• Feingold D.S.
      • Franzen J.S.
      ,
      • Ge X.
      • Campbell R.E.
      • van de Rijn I.
      • Tanner M.E.
      ,
      • Sommer B.J.
      • Barycki J.J.
      • Simpson M.A.
      ). Elevated production of hyaluronan strongly promotes epithelial cancer progression, and it was shown that limitation of hyaluronan synthesis at the level of UDP-GlcUA has significant potential in slowing tumor growth (
      • Auvinen P.
      • Tammi R.
      • Parkkinen J.
      • Tammi M.
      • Agren U.
      • Johansson R.
      • Hirvikoski P.
      • Eskelinen M.
      • Kosma V.M.
      ,
      • Huh J.W.
      • Choi M.M.
      • Yang S.J.
      • Yoon S.Y.
      • Choi S.Y.
      • Cho S.W.
      ,
      • Simpson M.A.
      • Wilson C.M.
      • McCarthy J.B.
      ,
      • Wang T.P.
      • Pan Y.R.
      • Fu C.Y.
      • Chang H.Y.
      ,
      • Wei Q.
      • Galbenus R.
      • Raza A.
      • Cerny R.L.
      • Simpson M.A.
      ). Moreover, UGDH was recently proposed as a novel biomarker for prostate cancer (
      • Huang D.
      • Casale G.P.
      • Tian J.
      • Lele S.M.
      • Pisarev V.M.
      • Simpson M.A.
      • Hemstreet 3rd, G.P.
      ). Therefore, restriction of UDP-GlcUA availability in cancer cells through inhibition of human UGDH (hUGDH) presents a clear target for therapy. Design of useful antagonists for hUGDH relies on known relationships of structure and function for this enzyme, which in the absence of high resolution structural information on hUGDH are lacking in their basis. UGDH from the bacterium Streptococcus pyogenes (SpUGDH) is the only member of the large and divergent UGDH protein family (
      • Egger S.
      • Chaikuad A.
      • Kavanagh K.L.
      • Oppermann U.
      • Nidetzky B.
      ) for which a crystal structure has so far been reported (
      • Campbell R.E.
      • Mosimann S.C.
      • van De Rijn I.
      • Tanner M.E.
      • Strynadka N.C.
      ). However, considering the low level of sequence identity (23%) between hUGDH and SpUGDH, it would be a pointless exercise trying to infer relevant properties of the human enzyme from structure-function relationship data for the bacterial ortholog (
      • Ge X.
      • Campbell R.E.
      • van de Rijn I.
      • Tanner M.E.
      ,
      • Campbell R.E.
      • Mosimann S.C.
      • van De Rijn I.
      • Tanner M.E.
      • Strynadka N.C.
      ,
      • Campbell R.E.
      • Sala R.F.
      • van de Rijn I.
      • Tanner M.E.
      ,
      • Campbell R.E.
      • Tanner M.E.
      ,
      • Campbell R.E.
      • Tanner M.E.
      ,
      • Ge X.
      • Penney L.C.
      • van de Rijn I.
      • Tanner M.E.
      ). This study reports on a comprehensive structural characterization of hUGDH.
      Four-electron enzymatic oxidation of UDP-Glc is complex and involves the consecutive activities of alcohol dehydrogenase and aldehyde dehydrogenase, both recruited from a single UGDH catalytic center. Combined evidence from previous mechanistic studies of bovine liver UGDH (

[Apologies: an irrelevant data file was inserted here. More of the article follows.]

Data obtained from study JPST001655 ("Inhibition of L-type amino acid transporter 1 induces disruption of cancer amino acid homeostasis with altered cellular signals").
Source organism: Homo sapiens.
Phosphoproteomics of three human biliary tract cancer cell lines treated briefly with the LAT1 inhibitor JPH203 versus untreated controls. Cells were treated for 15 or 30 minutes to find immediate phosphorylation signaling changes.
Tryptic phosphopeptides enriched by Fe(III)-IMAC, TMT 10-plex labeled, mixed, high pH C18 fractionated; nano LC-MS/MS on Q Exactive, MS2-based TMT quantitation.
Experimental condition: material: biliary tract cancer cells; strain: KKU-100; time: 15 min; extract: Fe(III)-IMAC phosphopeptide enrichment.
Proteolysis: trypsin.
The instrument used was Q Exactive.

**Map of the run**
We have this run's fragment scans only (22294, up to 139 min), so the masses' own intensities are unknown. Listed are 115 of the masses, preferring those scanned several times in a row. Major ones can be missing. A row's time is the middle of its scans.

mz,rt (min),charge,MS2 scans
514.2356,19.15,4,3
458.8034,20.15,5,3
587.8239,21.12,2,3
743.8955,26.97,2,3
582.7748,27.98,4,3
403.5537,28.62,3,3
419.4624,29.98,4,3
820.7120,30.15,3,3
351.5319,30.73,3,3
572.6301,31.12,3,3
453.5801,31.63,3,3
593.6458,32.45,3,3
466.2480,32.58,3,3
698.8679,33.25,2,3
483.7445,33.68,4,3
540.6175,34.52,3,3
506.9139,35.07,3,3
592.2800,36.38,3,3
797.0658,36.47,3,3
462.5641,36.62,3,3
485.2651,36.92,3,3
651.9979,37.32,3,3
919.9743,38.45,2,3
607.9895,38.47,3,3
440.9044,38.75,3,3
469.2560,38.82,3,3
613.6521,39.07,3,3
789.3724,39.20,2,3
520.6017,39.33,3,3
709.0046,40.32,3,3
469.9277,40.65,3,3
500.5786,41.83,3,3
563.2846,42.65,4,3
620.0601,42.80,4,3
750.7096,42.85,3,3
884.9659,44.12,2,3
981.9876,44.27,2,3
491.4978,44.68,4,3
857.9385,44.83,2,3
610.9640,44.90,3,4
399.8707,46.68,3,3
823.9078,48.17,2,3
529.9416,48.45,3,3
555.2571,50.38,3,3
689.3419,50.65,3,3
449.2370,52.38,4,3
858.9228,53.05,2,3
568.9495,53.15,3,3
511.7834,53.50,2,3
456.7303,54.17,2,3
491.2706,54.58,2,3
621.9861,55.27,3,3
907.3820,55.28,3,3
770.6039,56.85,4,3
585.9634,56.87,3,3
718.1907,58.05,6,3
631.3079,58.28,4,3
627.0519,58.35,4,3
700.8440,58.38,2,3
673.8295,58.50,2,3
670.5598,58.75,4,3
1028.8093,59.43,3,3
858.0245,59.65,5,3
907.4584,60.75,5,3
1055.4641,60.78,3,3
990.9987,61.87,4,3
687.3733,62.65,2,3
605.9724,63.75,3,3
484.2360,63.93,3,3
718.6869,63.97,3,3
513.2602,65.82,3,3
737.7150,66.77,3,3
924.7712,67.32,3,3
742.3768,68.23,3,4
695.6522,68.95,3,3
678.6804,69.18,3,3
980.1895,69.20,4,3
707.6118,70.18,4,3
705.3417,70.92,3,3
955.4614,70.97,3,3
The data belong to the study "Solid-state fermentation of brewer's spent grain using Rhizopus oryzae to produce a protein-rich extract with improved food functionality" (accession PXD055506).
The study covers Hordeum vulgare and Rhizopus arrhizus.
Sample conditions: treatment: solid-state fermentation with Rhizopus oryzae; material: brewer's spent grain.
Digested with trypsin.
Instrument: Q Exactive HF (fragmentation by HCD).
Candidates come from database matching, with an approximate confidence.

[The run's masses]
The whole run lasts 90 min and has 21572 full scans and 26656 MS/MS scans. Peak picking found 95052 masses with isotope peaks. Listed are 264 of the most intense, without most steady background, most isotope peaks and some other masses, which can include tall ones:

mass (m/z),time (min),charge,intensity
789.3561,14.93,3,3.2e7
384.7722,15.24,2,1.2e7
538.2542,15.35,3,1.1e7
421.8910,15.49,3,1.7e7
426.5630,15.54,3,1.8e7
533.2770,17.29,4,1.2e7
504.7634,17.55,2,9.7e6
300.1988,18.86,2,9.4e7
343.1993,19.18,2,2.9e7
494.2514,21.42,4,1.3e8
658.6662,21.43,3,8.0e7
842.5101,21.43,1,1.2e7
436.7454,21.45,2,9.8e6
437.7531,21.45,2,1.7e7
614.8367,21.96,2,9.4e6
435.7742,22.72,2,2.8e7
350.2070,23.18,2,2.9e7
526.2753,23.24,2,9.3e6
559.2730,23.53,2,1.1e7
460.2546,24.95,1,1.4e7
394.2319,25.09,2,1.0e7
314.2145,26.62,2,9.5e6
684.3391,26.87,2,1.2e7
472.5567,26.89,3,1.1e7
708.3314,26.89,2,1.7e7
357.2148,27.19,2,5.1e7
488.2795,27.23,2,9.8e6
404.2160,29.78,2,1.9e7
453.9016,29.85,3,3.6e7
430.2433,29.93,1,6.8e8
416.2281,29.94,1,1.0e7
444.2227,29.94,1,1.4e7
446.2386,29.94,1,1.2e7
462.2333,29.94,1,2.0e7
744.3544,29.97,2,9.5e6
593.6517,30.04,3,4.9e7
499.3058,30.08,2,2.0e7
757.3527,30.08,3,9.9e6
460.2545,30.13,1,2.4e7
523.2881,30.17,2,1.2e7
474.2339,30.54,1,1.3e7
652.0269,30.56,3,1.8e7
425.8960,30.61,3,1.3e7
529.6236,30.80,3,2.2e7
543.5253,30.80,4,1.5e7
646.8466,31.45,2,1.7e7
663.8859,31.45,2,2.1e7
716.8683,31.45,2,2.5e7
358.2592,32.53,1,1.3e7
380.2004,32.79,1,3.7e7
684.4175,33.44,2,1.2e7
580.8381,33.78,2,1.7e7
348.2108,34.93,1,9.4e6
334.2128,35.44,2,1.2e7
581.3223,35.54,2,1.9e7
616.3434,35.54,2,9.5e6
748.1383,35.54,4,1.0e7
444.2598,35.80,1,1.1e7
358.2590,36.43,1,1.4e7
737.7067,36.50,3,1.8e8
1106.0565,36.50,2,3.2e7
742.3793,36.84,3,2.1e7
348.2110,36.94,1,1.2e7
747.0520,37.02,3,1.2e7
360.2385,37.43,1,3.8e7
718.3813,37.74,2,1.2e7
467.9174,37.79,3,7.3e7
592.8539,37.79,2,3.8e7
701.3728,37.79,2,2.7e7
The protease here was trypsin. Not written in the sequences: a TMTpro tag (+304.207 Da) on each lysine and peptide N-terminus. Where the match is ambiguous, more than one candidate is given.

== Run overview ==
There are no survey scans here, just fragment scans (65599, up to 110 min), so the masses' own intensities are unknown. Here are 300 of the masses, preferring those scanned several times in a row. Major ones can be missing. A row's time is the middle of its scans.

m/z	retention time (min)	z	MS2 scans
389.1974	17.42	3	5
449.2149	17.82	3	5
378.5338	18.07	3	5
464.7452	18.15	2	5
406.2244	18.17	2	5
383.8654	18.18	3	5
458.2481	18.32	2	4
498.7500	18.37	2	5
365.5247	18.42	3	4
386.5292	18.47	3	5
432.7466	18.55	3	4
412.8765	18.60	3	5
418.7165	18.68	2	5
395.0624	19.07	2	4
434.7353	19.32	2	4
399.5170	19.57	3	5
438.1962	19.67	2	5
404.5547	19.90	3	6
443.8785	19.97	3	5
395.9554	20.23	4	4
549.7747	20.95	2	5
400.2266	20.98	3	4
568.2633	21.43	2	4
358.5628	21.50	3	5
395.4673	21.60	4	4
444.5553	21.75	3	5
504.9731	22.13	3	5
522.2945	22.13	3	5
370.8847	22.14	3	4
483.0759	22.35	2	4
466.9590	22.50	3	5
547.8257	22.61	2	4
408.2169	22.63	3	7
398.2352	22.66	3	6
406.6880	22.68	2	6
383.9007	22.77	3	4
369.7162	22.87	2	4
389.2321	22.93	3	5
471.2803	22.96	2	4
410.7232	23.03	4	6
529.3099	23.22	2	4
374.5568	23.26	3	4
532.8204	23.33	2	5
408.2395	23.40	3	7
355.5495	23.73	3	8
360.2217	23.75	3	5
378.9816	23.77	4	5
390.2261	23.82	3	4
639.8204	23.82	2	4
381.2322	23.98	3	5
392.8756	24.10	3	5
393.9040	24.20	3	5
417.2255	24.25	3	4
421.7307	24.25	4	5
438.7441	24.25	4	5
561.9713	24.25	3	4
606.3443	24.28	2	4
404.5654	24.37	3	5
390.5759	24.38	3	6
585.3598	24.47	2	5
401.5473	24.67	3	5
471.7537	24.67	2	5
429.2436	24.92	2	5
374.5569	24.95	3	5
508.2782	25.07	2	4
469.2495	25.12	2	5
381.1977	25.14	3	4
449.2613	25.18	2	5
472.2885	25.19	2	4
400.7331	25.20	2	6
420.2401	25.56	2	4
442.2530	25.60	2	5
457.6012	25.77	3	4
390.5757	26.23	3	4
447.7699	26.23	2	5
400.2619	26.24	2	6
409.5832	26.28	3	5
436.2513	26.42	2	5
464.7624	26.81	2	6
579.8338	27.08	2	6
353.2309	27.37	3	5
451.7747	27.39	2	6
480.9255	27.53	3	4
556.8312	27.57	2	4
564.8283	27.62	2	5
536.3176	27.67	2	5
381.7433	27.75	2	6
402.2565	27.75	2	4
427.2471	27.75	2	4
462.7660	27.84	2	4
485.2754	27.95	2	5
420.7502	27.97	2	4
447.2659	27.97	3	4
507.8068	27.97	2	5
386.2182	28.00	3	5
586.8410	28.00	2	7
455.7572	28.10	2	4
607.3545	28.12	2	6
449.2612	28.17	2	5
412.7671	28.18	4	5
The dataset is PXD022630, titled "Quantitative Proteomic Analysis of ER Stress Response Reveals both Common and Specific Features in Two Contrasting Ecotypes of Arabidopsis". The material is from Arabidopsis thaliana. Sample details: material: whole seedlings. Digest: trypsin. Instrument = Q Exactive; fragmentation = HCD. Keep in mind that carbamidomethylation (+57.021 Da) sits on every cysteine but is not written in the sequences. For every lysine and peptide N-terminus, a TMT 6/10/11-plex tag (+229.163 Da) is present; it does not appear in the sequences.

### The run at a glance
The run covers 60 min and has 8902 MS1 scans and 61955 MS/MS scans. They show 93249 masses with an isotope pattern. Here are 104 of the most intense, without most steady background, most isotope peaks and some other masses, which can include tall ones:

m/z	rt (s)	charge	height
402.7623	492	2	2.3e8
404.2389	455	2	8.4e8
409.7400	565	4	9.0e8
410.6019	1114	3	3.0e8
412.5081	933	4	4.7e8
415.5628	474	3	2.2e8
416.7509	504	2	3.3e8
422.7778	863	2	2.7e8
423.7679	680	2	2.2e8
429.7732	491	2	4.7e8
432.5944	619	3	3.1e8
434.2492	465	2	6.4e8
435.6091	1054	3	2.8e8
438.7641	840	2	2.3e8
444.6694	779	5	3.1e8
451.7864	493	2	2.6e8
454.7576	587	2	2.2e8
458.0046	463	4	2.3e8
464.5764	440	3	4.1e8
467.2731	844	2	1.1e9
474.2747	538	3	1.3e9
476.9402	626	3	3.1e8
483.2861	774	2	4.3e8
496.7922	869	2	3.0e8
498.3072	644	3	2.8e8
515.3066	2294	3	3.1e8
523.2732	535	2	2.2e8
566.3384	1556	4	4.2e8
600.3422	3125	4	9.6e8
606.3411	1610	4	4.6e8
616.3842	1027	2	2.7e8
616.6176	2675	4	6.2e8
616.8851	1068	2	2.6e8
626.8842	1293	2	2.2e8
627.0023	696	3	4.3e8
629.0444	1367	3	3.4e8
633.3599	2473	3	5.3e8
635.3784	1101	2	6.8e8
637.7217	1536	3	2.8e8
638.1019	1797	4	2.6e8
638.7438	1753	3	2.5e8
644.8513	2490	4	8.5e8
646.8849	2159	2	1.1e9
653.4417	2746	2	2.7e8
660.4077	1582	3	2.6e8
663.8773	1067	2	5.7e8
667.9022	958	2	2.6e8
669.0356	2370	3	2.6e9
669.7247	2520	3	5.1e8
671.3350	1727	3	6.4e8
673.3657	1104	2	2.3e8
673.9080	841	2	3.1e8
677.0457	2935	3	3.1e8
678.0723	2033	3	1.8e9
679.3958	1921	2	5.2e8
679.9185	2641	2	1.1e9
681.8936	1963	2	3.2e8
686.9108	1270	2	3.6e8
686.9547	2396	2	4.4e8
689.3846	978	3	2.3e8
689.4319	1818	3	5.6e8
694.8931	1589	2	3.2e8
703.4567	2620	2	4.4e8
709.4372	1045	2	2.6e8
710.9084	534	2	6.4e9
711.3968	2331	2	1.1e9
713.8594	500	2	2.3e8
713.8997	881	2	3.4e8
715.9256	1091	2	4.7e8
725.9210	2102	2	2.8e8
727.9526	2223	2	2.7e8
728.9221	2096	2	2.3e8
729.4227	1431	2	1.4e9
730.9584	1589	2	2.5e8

• Feingold D.S.
      • Franzen J.S.
      ,
      • Ordman A.B.
      • Kirkwood S.
      ,
      • Schiller J.G.
      • Bowser A.M.
      • Feingold D.S.
      ,
      • Strominger J.L.
      • Kalckar H.M.
      • Axelrod J.
      • Maxwell E.S.
      ) and SpUGDH (
      • Ge X.
      • Campbell R.E.
      • van de Rijn I.
      • Tanner M.E.
      ,
      • Campbell R.E.
      • Tanner M.E.
      ,
      • Ge X.
      • Penney L.C.
      • van de Rijn I.
      • Tanner M.E.
      ) supports enzymatic reaction in three catalytic steps via thiohemiacetal and thioester intermediates, as shown in Scheme 1. The proposed mechanism necessitates that the different chemical steps of the enzymatic reaction are precisely timed with intermediate physical steps of coenzyme binding and release. A central question of UGDH catalytic function therefore is how the enzyme achieves exact orchestration of these multiple steps. We present crystal structures of hUGDH that provide useful insight. It will be shown that protein conformational changes occurring at different time scales and level of structure have key roles in promoting the overall enzymatic reaction and are directly conducive to catalysis. Results of stopped-flow kinetic experiments enabled us to analyze oxidation of substrate alcohol and aldehyde as kinetically separated reaction steps. The data provide new evidence on the role of Cys276 as catalytic nucleophile of the reaction and lead to a comprehensive proposal for the enzymatic mechanism. Moreover, using the kinetic data, we were able to locate the rate-limiting step in the reaction of hUGDH, and this provides important information to guide the development of inhibitors for the enzyme.
      Figure thumbnail grs1
      SCHEME 1Proposed three-step enzymatic transformation of UDP-Glc into UDP-GlcUA catalyzed by UGDH.

      Acknowledgments

      We thank Dr. Kunde Guo (Structural Genomics Consortium) for contributing to protein crystallization (PDB codes 2Q3E and 2QG4) and for cloning of the hUGDH mutants. Dr. Mario Klimacek (Graz University of Technology), Dr. Panagis Filippakopoulos (Structural Genomics Consortium), Dr. Ivan Alfano (Structural Genomics Consortium), and Prof. Stefan Knapp (Structural Genomics Consortium) are gratefully acknowledged for helpful discussions and suggestions. We thank Dr. Frank von Delft (Structural Genomics Consortium) for data collection at the Swiss Light Source.